Wednesday, February 15, 2017


Stephen Miller, a writer and New Yorker, posts (13 Feb) on The Weekly Standard HERE
What Did Adam Smith Really Believe?
Adam Smith (1723-1790) may be the most misunderstood British thinker of the last 500 years—misunderstood not by intellectual historians but by journalists and the educated public.”
I found Stephen Miller’s essay on Adam Smith both readable and more or less worthy of being read by all Lost Legacy readers. Copyright laws and the polite treatment of other people’s published writings (to be honoured by all other authors) prevents me from republishing it in full on Lost Legacy. I therefore strongly recommend that readers follow the link and read it for themselves.
It is more than just a step in the right direction to understanding Adam Smith’s actual views - it walks in six-yard strides in the right direction.
Here is a just a snippet (conforming as we always should to rules about “fair dealing” when borrowing other people’s property:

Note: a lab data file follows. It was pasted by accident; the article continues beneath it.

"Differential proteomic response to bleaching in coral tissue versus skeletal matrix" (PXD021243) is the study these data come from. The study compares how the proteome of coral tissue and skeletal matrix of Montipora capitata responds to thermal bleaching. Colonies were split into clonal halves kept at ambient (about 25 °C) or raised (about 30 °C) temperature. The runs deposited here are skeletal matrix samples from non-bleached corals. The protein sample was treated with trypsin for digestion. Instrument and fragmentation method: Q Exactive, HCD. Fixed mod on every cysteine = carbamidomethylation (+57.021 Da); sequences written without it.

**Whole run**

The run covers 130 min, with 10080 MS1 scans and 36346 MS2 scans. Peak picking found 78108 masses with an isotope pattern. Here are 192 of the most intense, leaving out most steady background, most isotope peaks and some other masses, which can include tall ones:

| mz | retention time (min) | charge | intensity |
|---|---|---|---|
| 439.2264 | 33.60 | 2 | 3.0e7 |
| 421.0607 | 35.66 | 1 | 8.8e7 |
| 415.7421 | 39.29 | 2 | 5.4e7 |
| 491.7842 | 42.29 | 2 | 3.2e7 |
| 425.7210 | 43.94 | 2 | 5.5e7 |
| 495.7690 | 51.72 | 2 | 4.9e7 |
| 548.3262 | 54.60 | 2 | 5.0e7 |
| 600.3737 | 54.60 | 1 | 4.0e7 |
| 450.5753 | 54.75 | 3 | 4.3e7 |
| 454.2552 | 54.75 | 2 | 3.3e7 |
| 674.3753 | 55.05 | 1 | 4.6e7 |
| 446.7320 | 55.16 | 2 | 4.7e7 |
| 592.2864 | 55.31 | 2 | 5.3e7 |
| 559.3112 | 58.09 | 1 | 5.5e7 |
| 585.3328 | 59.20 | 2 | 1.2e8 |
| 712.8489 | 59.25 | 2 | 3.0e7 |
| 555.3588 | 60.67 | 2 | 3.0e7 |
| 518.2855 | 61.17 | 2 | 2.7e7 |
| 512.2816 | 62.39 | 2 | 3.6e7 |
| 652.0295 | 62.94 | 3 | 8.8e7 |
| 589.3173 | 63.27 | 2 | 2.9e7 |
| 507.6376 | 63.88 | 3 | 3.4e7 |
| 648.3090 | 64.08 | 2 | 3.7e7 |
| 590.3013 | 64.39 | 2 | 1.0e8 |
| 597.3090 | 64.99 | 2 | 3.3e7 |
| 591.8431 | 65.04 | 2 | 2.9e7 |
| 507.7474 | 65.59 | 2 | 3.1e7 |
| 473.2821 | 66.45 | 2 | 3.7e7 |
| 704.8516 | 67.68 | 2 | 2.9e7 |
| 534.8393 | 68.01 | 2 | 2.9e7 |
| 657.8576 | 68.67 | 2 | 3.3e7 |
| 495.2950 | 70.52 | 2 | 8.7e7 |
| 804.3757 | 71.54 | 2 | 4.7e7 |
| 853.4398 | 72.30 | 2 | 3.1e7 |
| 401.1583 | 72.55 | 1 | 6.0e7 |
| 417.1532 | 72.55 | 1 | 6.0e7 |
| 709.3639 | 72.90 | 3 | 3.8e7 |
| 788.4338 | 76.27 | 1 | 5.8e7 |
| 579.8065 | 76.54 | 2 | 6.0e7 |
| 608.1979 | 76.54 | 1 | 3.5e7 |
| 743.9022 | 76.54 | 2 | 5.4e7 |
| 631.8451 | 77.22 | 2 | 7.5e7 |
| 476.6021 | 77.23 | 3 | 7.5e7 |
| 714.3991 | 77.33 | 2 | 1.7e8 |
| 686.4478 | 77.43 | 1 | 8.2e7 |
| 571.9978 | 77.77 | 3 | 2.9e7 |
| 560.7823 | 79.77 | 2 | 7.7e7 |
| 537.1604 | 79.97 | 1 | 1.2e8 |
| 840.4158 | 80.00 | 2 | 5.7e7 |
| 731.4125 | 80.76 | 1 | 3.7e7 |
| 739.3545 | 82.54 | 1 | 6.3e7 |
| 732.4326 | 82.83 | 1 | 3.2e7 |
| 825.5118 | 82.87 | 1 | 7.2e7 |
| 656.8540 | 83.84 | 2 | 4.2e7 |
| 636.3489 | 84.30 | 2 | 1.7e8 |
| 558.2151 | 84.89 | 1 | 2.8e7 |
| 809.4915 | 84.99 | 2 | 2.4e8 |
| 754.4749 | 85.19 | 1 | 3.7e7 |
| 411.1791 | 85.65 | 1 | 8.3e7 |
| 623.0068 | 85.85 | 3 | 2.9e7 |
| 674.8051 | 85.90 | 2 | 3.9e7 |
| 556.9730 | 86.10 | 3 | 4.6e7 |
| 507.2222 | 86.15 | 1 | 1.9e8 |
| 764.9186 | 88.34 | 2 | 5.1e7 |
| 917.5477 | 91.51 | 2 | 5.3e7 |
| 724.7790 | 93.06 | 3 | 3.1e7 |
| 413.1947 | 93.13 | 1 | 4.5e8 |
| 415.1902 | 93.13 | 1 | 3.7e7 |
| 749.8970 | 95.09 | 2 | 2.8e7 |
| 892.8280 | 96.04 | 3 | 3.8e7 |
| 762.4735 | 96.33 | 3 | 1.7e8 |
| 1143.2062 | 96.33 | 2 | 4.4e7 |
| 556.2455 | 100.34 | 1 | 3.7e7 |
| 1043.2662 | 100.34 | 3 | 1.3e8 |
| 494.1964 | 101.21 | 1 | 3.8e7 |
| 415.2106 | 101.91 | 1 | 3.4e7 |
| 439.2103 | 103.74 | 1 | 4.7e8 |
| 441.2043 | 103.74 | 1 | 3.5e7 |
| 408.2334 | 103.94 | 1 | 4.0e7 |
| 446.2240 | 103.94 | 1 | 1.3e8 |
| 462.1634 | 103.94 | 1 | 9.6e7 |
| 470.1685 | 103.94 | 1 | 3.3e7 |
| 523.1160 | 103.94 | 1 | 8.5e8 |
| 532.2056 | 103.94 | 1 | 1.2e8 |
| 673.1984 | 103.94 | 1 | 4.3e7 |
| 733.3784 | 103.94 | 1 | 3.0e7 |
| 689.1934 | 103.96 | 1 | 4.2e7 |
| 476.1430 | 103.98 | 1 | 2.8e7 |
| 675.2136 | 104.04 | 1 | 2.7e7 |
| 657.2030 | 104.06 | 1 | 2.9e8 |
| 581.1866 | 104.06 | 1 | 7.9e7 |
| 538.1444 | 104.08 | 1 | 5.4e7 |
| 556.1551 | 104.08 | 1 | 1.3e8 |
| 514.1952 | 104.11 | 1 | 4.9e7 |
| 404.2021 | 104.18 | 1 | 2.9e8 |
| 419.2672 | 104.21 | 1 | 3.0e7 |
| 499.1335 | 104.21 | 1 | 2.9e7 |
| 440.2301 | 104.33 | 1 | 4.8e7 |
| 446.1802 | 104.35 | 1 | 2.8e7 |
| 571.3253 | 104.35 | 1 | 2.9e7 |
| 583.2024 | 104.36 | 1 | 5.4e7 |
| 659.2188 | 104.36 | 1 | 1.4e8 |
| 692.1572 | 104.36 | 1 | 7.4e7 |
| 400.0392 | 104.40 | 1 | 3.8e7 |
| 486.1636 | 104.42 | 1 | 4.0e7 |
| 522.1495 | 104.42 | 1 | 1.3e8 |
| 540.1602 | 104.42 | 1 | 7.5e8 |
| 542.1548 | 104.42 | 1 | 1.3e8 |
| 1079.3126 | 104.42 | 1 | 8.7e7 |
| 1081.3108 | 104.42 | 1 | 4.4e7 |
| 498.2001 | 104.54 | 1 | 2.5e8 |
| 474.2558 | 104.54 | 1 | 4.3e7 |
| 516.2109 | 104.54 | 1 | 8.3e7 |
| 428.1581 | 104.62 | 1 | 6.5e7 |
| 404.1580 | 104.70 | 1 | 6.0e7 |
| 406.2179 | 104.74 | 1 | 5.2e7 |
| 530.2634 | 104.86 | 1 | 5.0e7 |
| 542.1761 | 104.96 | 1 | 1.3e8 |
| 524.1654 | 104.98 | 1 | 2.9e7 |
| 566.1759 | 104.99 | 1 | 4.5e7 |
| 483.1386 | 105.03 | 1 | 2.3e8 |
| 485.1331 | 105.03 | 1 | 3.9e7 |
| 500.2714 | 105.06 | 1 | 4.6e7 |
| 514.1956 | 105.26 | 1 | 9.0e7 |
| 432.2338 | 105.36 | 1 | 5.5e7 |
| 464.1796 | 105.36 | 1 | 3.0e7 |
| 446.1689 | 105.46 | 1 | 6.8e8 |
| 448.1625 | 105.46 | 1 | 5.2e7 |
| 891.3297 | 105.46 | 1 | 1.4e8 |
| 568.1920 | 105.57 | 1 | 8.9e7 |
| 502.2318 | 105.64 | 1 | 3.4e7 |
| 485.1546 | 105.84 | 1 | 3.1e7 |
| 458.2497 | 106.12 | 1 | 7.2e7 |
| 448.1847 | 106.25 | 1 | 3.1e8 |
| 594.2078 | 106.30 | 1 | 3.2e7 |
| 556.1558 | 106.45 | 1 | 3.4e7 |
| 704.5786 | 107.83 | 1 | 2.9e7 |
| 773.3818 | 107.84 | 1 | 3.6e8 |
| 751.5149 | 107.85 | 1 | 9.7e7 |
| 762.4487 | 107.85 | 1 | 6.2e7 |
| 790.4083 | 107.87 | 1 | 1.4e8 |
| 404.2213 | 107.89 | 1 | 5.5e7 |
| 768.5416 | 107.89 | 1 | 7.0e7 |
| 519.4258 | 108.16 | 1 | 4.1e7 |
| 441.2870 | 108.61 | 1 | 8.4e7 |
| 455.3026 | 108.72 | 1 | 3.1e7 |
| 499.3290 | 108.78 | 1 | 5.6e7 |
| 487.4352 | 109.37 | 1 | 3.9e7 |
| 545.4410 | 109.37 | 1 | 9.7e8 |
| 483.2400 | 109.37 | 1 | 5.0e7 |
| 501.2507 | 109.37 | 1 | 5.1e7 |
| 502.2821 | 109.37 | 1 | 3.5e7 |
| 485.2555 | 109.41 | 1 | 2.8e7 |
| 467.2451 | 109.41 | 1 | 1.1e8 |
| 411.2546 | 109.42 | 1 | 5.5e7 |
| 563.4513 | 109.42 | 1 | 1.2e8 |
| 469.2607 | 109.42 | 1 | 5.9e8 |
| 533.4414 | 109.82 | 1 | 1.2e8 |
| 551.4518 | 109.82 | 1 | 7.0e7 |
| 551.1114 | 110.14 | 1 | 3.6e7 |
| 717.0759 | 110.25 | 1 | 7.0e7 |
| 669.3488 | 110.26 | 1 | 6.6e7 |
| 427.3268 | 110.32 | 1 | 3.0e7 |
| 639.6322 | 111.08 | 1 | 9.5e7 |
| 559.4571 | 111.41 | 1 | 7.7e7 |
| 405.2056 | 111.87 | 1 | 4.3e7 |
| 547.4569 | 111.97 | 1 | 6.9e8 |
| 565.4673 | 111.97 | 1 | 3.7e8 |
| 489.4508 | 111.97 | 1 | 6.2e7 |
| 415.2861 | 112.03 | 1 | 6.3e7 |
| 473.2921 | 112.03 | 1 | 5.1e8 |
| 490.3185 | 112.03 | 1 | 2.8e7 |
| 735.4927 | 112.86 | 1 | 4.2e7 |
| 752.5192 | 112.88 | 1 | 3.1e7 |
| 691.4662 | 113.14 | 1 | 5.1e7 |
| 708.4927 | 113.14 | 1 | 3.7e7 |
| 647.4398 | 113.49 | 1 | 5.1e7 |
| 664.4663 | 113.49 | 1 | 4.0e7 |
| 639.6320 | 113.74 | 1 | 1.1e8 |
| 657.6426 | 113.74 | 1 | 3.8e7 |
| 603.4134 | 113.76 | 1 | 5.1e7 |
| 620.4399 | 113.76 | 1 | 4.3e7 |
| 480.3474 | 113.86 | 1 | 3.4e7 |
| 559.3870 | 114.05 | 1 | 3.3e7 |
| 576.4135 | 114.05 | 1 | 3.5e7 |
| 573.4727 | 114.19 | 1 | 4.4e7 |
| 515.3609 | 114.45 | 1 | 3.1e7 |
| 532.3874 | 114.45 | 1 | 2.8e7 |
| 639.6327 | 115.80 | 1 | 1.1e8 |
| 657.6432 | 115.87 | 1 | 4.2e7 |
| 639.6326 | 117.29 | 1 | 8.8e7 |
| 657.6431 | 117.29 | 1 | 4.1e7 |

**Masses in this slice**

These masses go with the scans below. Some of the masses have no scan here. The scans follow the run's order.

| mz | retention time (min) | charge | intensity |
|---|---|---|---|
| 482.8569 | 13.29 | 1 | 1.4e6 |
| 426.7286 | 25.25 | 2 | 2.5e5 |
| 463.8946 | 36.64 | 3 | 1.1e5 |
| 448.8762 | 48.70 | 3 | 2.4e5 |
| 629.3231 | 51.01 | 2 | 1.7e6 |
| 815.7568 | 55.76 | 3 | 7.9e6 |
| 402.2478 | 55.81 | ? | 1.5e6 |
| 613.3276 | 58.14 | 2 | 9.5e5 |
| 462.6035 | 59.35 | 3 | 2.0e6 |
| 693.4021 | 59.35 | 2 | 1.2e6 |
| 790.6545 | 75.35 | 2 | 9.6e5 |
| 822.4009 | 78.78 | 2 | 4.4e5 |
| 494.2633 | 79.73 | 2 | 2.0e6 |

By "invisible hand," Smith meant that people in commerce, who are driven by self-interest, frequently do more to promote the general welfare than people who work in what we would now call the nonprofit sector: A person "pursuing his own interest .  .  . frequently promotes that of the society more effectually than when he really intends to promote it." By saying "frequently," Smith qualifies his praise of commerce. And Smith never endorses greed. He says that commerce is not driven by benevolence: "It is not from the benevolence of the butcher, the brewer, or the baker," he writes, "that we expect our dinner, but from their regard to their own interest." It makes no sense to use the word greed to describe a seller's interest in making a profit, or a buyer's interest in getting the best price for a product or service.
Smith, however, did worry about greed. He deplored "the mean rapacity, the monopolizing spirit of merchants and manufacturers, who neither are, nor ought to be, the rulers of mankind." According to him, merchants and manufacturers often pursue their own interest by trying to curtail competition. Smith warned legislators that "the proposal of any new law or regulation of commerce" that comes from merchants or manufacturers "ought never to be adopted till after having been long and carefully examined." The operations of the market, he wrote, are often obstructed by "the folly of human laws.” (Stephen Miller in The Weekly Standard)

Follow the link and read the rest. Also send your comments to me at Lost Legacy.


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